Back slang was common in East End markets in the 19th and 20th centuries.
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The hidden history of Cabbage: the obscure fashion industry practice that helped shape Roman Road Market

Cabbage – the clothing, not the vegetable – at one time drew crowds to Roman Road Market, making it a fashion destination and shaping the market we remember: what is the history of this obscure practice?

Roman Road Market has remained the beating heart of Bow for over 150 years. Serving as a steadfast provider of anything from teabags to rolls of fabric to East Enders for generations – ‘going down the Roman’ is a tradition lasting as long as the market itself. 

‘They always joked,’ says local historian Carolyn Clark, ‘you went down the market and you’d spend all day there on a Saturday, going from one end to the other – stopping somewhere and going for a drink, going into a pub, doing a bit more shopping.’

But it was the market’s reputation as a hub for sourcing women’s fashion at cheaper prices that really garnered its notoriety, especially from the 1960s to 1980s. Behind this is a centuries-old hidden practice that shares its name with a humble vegetable. 

Cabbage, or sometimes becoming a verb ‘to cabbage’, or ‘cabbaging’, is the practice of making extra garments from offcuts or leftover fabric from cutting an item. The first use of the word has been traced as early as 1663 when it applied more to small-scale or bespoke tailoring. Around this time, connotations of theft started accompanying the term. Tailors were perceived as ‘skimming off the top’ from fabric that clients believed belonged to them, not the tailor. 

This grey area of legality associated with the practice perhaps contributes to why cabbage is obscured in much official historiography, yet it has always run parallel to the legitimate clothing industry.

With the rise of mass production within fashion in the post-war period, the number of garments made boomed, and so did cabbage. The East End has always been a centre for the rag trade, but this became particularly acute during this period. 

At one time, virtually everyone you met in the East End would’ve connected to the rag trade in some way as a seamstress, says Carolyn. Incredibly skilled seamstresses would work either in one of the many factories ‘down the lane’ (Petticoat Lane), or in one of the local factories in Bethnal Green or Mile End Road. 

Because of the factories’ proximity to Roman Road Market, links between factory workers and market traders abounded – the two were deeply intertwined. So clothes made from cabbage eventually found its way from the factories and onto the market stalls. This both made extra cash for factory workers and meant the Roman Road became renowned as a place to get cabbage.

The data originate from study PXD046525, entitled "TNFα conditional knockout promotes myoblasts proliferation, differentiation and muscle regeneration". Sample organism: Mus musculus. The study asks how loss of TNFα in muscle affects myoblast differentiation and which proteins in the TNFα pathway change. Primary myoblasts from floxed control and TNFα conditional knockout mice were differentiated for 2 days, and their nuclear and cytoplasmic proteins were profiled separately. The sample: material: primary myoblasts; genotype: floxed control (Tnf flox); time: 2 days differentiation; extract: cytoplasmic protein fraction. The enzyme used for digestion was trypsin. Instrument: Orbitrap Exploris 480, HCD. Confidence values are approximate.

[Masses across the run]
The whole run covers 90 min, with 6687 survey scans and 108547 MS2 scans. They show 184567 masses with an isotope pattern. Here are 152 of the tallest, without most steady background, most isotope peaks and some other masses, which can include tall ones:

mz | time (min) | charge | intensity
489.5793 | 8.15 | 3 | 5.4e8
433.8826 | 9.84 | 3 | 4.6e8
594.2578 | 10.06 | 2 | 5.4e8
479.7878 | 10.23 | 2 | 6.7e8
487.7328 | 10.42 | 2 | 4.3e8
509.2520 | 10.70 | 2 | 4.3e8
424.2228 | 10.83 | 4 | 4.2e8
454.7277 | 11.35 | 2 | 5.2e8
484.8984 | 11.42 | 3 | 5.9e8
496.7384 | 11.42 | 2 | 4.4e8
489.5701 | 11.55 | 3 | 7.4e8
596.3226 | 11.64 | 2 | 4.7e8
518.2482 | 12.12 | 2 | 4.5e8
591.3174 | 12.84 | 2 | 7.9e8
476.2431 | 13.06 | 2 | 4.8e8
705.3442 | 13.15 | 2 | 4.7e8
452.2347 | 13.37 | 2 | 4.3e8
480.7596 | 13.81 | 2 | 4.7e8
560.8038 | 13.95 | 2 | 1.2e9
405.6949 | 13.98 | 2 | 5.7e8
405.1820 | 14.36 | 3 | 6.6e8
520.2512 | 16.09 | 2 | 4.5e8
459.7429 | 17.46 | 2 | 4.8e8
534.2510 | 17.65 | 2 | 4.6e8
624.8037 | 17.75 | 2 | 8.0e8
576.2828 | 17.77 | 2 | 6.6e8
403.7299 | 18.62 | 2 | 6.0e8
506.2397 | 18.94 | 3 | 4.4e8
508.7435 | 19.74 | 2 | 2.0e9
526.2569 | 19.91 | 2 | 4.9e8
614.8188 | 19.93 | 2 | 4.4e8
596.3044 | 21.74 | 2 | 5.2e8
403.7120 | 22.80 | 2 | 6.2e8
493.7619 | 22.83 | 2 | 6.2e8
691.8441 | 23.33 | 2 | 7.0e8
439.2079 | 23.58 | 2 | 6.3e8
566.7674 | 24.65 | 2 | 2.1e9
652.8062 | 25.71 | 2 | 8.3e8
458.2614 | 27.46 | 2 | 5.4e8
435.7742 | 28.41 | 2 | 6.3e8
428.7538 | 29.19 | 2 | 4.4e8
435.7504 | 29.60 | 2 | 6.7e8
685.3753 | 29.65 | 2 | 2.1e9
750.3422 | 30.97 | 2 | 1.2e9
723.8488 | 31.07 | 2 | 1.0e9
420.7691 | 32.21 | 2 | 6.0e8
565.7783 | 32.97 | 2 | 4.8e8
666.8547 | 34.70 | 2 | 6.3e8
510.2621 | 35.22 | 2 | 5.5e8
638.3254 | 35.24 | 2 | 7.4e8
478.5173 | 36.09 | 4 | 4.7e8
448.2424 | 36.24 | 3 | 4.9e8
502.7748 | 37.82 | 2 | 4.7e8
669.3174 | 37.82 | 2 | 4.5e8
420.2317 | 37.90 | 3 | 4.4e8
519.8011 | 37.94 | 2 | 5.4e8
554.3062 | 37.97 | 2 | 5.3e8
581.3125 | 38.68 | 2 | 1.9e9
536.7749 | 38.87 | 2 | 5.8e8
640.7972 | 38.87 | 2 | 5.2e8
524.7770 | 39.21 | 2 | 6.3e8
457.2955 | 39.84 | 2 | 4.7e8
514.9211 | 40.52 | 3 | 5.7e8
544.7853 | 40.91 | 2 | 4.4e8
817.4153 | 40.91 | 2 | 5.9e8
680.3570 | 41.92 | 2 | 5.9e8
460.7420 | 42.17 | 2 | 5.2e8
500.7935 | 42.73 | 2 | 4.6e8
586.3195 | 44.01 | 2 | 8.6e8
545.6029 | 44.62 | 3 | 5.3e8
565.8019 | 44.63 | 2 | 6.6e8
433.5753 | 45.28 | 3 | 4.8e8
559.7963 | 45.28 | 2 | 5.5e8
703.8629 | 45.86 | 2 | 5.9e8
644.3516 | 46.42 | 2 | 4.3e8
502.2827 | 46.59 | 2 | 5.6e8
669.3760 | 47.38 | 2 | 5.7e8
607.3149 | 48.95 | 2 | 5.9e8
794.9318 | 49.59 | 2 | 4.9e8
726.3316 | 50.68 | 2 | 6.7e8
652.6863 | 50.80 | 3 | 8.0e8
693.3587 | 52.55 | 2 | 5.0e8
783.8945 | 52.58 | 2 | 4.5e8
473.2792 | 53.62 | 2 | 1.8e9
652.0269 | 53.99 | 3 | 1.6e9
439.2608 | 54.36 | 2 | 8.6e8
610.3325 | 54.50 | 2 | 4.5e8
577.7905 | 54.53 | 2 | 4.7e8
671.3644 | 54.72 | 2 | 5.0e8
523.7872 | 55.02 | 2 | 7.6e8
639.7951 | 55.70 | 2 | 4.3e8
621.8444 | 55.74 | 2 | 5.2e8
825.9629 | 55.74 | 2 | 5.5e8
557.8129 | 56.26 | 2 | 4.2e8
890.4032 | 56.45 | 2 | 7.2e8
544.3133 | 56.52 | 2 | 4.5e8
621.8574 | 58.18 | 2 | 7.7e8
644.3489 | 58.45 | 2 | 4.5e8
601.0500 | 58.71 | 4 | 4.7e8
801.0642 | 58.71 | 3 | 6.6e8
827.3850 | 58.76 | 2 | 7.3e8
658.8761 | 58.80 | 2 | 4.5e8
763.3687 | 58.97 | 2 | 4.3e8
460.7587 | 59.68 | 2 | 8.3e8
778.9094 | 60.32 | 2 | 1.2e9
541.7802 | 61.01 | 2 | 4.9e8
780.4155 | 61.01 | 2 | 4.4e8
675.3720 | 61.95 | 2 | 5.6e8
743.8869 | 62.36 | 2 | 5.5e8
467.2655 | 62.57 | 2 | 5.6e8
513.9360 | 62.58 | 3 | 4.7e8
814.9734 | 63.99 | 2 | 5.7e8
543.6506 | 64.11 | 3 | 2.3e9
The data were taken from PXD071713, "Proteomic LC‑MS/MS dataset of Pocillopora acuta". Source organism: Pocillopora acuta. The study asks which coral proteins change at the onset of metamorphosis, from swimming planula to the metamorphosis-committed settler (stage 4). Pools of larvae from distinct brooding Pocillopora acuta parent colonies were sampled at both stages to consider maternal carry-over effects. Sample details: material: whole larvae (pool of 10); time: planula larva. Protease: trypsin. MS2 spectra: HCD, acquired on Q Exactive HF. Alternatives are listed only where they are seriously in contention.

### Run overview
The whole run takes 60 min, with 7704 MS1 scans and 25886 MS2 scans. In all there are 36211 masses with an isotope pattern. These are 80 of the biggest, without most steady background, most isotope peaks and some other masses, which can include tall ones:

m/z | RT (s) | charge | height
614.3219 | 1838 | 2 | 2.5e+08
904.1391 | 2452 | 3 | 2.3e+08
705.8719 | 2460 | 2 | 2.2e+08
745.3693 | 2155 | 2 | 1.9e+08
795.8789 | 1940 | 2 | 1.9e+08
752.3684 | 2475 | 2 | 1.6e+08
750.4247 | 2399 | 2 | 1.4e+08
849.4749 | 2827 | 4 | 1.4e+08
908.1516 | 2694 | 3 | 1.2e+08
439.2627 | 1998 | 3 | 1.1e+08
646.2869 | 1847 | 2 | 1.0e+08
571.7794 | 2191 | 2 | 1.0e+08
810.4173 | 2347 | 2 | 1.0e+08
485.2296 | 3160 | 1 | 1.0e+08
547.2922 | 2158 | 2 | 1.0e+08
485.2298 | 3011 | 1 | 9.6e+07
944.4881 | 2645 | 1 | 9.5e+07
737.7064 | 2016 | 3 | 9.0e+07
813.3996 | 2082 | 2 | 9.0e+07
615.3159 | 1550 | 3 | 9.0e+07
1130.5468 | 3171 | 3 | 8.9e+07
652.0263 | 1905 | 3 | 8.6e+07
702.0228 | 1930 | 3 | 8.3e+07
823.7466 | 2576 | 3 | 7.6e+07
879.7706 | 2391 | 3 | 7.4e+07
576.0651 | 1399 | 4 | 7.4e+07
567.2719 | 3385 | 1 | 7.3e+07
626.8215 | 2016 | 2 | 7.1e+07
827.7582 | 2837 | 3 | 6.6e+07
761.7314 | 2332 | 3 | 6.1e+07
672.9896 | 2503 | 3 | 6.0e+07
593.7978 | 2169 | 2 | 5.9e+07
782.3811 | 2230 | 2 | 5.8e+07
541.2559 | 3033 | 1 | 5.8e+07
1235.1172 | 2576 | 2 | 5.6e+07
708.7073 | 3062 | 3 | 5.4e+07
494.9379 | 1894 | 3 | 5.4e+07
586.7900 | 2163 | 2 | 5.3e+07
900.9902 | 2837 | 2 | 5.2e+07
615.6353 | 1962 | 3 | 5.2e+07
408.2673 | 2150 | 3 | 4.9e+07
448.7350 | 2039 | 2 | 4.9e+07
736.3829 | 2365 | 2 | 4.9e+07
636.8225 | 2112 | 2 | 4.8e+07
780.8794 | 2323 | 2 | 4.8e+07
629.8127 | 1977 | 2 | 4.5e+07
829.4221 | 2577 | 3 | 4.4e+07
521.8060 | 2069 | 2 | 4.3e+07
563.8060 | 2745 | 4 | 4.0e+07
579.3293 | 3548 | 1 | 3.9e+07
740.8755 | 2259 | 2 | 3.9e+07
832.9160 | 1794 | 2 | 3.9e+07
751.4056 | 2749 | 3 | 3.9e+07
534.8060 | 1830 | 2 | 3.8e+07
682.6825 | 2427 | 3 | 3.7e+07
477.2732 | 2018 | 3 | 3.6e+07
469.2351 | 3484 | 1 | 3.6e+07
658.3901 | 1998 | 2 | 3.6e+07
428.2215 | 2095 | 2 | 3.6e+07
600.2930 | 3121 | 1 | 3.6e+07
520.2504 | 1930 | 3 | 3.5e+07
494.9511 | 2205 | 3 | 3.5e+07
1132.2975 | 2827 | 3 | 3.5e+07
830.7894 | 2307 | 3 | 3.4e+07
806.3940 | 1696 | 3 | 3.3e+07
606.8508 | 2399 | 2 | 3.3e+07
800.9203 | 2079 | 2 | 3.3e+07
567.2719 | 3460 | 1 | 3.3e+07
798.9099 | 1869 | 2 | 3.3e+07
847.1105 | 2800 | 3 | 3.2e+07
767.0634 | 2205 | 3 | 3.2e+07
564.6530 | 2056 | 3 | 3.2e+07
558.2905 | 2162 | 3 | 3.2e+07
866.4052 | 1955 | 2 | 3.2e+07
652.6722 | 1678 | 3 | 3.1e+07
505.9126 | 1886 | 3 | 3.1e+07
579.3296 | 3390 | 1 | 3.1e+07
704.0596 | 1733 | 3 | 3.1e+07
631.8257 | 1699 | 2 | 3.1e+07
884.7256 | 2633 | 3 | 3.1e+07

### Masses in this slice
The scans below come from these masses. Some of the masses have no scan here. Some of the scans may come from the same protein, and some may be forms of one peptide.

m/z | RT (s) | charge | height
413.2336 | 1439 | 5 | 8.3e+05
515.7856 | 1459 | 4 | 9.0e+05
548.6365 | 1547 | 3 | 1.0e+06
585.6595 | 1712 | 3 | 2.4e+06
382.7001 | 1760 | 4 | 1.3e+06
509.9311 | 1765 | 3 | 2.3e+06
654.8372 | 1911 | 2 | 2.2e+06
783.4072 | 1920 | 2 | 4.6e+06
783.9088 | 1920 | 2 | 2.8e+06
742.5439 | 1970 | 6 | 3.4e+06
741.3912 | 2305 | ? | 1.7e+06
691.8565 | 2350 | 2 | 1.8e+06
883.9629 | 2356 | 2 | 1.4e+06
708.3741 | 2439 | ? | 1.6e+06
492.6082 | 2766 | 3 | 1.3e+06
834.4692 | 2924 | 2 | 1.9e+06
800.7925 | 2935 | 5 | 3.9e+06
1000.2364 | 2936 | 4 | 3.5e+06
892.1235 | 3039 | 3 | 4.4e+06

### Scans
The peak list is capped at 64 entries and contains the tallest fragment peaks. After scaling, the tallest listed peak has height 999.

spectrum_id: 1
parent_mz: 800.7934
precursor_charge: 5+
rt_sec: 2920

Carolyn fondly recalls some of her own cabbage treasures acquired on the Roman.

‘I can remember coming down here in the 70s, and at that time Wallis clothes were fashionable. I remember being able to get Wallis clothes down the Roman Road for a fraction of what you paid in the shops. 

‘There was also Dorothy Perkins, remember, Dotty Perks as we used to call it, a whole number of high street shops. Oxford Street shops, you could get down the Roman Road, cheap. My own memories of it was that it was wonderful.’

The rag trade networks and community fostered by the market were essential in keeping cabbaging as an essential side economy alive during this time.

 ‘You had so much better networks then,’ says Carolyn, describing the nurturing force of the market. 

‘It was a social centre as well as a shopping centre, the street was, the market was – it was a destination for that. It was part of the community, and that’s what community does.’

While cabbage’s exact place of origin is uncertain, it has certainly been adopted by the East End as a practice that perfectly encapsulates the Cockney spirit. 

Carolyn sees cabbaging as representing more than clothes. ‘What I love’, she smiles, ‘is the local initiative of people to sort of duck and dive to make a little bit on the side. Because it was never an industry that was wealthy. You certainly didn’t earn a lot as a seamstress, and home work was terribly paid.’ 

You could even say that this reflects the resilient spirit of the market itself. When Roman Road Market first started in 1843, it was illegal but ‘withstood several attempts to close it down.’

And here it still stands today, in its latest form in a lifetime of shape-shifting. Roman Road Market has always reflected changing fashions as they come and go, and that extends to the working of the fashion industry itself.

In recent years, developments in fashion production technology and the outsourcing of garment factory work overseas have reduced the opportunities for cabbaging in the East End. In turn, cabbage has become less of a feature of the market. Carolyn estimates that the amount of cabbage seen on the market started to tail off after the 1980s.

Today, the cheap clothes you’ll find from the likes of Marks and Spencer’s and French Connection on the Roman are more likely to be imported overruns, surplus stock or online order returns, all of which would otherwise go to landfill. Perhaps Roman Road Market’s latest iteration, somewhat unexpectedly, is being a crucial player in the fashion sustainability cycle.

If you liked reading this you may also enjoy The history of Roman Road Market.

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